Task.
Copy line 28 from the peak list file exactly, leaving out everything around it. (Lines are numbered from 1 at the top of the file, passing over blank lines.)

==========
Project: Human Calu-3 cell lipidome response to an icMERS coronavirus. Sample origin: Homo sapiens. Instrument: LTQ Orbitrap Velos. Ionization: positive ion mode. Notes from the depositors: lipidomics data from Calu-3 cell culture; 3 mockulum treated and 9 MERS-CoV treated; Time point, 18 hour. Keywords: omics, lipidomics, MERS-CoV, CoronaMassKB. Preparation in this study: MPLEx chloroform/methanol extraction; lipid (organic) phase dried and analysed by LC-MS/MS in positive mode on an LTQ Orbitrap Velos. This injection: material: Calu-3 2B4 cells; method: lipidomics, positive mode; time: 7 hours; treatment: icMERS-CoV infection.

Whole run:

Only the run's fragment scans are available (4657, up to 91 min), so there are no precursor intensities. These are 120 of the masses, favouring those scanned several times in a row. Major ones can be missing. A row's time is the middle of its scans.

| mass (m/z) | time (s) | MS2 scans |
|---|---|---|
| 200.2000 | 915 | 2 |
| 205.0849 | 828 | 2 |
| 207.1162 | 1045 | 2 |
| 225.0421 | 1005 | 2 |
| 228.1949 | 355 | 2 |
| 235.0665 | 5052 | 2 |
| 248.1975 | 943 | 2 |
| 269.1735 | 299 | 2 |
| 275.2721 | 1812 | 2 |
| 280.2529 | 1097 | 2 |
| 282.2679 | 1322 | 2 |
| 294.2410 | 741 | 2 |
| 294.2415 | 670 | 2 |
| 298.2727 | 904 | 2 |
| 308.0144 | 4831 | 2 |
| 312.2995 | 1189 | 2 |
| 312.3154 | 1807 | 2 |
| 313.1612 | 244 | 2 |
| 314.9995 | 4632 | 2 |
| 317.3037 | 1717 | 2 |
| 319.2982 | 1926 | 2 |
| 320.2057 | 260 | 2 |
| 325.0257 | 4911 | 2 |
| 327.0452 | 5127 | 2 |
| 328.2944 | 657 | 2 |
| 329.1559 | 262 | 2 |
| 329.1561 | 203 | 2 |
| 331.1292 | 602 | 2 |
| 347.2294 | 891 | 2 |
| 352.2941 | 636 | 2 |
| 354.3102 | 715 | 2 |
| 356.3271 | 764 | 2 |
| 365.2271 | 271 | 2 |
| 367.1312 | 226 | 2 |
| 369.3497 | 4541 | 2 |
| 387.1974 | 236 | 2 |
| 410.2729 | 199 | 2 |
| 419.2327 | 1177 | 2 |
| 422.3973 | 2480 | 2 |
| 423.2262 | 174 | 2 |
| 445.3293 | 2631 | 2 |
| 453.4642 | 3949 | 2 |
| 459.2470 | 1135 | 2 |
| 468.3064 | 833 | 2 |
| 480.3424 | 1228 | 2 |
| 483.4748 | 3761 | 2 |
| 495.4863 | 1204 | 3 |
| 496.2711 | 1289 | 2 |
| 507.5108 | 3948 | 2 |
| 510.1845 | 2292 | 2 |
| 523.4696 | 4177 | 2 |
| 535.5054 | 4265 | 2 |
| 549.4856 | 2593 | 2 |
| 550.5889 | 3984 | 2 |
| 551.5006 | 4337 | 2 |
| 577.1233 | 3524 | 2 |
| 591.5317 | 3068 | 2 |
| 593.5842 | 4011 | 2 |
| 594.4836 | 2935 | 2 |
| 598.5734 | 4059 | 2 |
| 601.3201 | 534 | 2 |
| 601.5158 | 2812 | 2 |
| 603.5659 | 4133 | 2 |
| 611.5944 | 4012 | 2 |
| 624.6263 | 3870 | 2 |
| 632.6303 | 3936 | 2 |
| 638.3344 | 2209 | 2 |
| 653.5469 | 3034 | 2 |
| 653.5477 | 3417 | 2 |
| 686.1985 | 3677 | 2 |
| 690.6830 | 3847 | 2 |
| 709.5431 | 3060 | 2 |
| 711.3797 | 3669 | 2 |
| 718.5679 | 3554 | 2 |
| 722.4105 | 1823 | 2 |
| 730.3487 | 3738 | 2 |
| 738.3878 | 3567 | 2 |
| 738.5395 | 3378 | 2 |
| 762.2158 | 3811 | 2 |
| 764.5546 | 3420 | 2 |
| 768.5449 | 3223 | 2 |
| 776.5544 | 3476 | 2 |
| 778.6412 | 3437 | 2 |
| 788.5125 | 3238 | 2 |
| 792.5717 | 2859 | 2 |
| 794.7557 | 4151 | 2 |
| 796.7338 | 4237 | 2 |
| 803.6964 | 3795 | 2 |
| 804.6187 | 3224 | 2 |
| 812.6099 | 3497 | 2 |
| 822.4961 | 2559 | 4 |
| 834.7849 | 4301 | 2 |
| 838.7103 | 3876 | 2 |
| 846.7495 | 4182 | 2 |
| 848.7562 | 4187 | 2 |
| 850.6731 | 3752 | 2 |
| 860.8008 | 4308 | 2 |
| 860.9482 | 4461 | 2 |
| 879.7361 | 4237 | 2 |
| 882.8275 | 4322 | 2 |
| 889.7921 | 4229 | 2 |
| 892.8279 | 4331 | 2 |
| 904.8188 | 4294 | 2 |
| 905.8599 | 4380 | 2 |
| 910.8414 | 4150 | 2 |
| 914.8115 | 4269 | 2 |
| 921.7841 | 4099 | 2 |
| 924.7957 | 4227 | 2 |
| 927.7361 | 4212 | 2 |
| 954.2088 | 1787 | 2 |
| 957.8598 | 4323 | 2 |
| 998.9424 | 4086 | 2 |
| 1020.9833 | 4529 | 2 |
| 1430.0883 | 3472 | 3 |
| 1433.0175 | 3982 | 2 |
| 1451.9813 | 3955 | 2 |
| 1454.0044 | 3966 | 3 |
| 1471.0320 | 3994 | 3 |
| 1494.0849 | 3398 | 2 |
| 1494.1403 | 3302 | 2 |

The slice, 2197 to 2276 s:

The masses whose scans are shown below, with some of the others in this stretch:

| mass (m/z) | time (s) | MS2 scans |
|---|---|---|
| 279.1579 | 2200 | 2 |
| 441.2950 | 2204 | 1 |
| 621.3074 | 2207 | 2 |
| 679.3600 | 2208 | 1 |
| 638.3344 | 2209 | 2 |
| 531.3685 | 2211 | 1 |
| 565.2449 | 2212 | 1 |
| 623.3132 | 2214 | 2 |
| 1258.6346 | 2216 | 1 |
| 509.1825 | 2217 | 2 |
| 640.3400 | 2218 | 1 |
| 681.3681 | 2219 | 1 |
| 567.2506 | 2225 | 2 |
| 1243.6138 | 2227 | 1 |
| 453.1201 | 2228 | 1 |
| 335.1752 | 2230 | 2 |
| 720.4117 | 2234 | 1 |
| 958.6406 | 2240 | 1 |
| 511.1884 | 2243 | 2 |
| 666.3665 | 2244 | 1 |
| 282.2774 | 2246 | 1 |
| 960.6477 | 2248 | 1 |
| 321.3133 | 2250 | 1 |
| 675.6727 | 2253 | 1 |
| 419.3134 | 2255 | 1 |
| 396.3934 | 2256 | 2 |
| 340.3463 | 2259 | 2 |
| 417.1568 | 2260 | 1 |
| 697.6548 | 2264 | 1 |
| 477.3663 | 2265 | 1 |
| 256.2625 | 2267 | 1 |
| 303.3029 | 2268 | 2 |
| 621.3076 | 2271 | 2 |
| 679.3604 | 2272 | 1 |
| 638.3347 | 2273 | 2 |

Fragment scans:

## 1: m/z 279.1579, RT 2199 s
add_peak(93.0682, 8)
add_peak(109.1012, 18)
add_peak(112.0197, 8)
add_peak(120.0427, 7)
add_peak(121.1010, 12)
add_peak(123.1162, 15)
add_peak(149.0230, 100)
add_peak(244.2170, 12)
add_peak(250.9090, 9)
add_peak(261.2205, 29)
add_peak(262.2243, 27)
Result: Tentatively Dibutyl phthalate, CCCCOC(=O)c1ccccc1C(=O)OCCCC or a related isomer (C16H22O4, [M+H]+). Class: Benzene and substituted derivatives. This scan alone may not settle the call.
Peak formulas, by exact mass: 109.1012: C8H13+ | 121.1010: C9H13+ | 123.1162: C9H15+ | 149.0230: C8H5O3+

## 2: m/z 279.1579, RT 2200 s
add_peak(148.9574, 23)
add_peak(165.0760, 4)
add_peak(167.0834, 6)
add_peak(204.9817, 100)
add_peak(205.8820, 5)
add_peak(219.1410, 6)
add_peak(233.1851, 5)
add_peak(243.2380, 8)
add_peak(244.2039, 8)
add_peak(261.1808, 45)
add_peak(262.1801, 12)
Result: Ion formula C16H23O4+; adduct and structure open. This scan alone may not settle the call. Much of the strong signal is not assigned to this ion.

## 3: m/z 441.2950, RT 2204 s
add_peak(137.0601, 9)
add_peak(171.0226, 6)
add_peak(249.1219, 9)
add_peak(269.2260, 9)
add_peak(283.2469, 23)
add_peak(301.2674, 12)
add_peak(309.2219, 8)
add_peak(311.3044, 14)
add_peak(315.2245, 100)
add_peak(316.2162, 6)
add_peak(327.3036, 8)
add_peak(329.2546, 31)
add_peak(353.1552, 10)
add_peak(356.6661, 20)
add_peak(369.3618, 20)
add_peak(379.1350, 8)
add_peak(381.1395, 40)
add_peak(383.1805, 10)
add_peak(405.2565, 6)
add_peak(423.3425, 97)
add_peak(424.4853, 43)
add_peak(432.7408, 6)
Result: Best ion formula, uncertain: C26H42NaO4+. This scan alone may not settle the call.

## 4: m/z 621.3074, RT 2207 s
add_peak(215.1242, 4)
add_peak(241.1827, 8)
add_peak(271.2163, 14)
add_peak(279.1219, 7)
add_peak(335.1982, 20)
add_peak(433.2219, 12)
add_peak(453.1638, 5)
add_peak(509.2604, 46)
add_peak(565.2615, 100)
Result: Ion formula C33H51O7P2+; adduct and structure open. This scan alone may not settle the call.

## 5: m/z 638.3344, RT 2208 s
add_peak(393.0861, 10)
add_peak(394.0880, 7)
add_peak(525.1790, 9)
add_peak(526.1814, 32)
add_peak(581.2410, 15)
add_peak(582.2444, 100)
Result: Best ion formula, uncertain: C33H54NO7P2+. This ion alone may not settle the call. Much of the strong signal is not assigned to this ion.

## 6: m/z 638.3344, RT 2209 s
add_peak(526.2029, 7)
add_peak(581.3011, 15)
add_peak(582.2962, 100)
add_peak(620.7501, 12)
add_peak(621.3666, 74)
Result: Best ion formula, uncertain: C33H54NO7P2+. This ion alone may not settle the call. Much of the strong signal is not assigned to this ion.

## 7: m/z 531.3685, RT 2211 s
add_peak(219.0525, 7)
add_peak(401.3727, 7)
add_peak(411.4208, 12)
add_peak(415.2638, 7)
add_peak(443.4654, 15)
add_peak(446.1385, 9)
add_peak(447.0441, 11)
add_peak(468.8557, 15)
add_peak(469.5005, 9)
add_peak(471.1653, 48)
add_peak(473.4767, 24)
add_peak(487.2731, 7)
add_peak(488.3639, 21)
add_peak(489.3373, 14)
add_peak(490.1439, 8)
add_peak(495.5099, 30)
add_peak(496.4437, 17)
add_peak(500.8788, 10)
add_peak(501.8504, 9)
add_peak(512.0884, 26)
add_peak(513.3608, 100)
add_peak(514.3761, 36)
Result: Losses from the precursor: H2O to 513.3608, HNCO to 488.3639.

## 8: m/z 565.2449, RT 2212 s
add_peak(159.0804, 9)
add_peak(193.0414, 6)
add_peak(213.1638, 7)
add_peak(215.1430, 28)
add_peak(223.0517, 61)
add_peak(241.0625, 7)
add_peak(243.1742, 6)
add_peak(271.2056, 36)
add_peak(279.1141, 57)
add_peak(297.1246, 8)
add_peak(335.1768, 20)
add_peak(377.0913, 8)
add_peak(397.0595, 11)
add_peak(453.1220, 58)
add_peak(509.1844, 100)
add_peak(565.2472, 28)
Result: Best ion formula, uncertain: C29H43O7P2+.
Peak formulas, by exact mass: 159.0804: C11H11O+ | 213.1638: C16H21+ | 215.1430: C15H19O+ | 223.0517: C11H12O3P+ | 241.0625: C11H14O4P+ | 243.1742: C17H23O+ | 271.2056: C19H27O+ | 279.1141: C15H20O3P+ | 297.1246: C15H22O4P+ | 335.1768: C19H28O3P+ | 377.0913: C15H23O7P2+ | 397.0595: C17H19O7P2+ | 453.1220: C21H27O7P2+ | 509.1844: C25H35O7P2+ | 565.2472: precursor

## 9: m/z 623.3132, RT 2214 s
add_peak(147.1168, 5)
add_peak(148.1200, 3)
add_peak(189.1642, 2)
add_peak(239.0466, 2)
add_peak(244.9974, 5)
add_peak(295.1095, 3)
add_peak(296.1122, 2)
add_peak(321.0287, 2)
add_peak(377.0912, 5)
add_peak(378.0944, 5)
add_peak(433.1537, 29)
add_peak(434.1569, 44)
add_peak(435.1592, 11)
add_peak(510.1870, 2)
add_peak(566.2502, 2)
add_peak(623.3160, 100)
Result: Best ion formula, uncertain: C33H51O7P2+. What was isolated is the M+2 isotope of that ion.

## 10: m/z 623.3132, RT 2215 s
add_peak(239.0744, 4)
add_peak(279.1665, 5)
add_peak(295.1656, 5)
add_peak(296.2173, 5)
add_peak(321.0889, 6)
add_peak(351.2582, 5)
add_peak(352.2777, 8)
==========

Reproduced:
| 325.0257 | 4911 | 2 |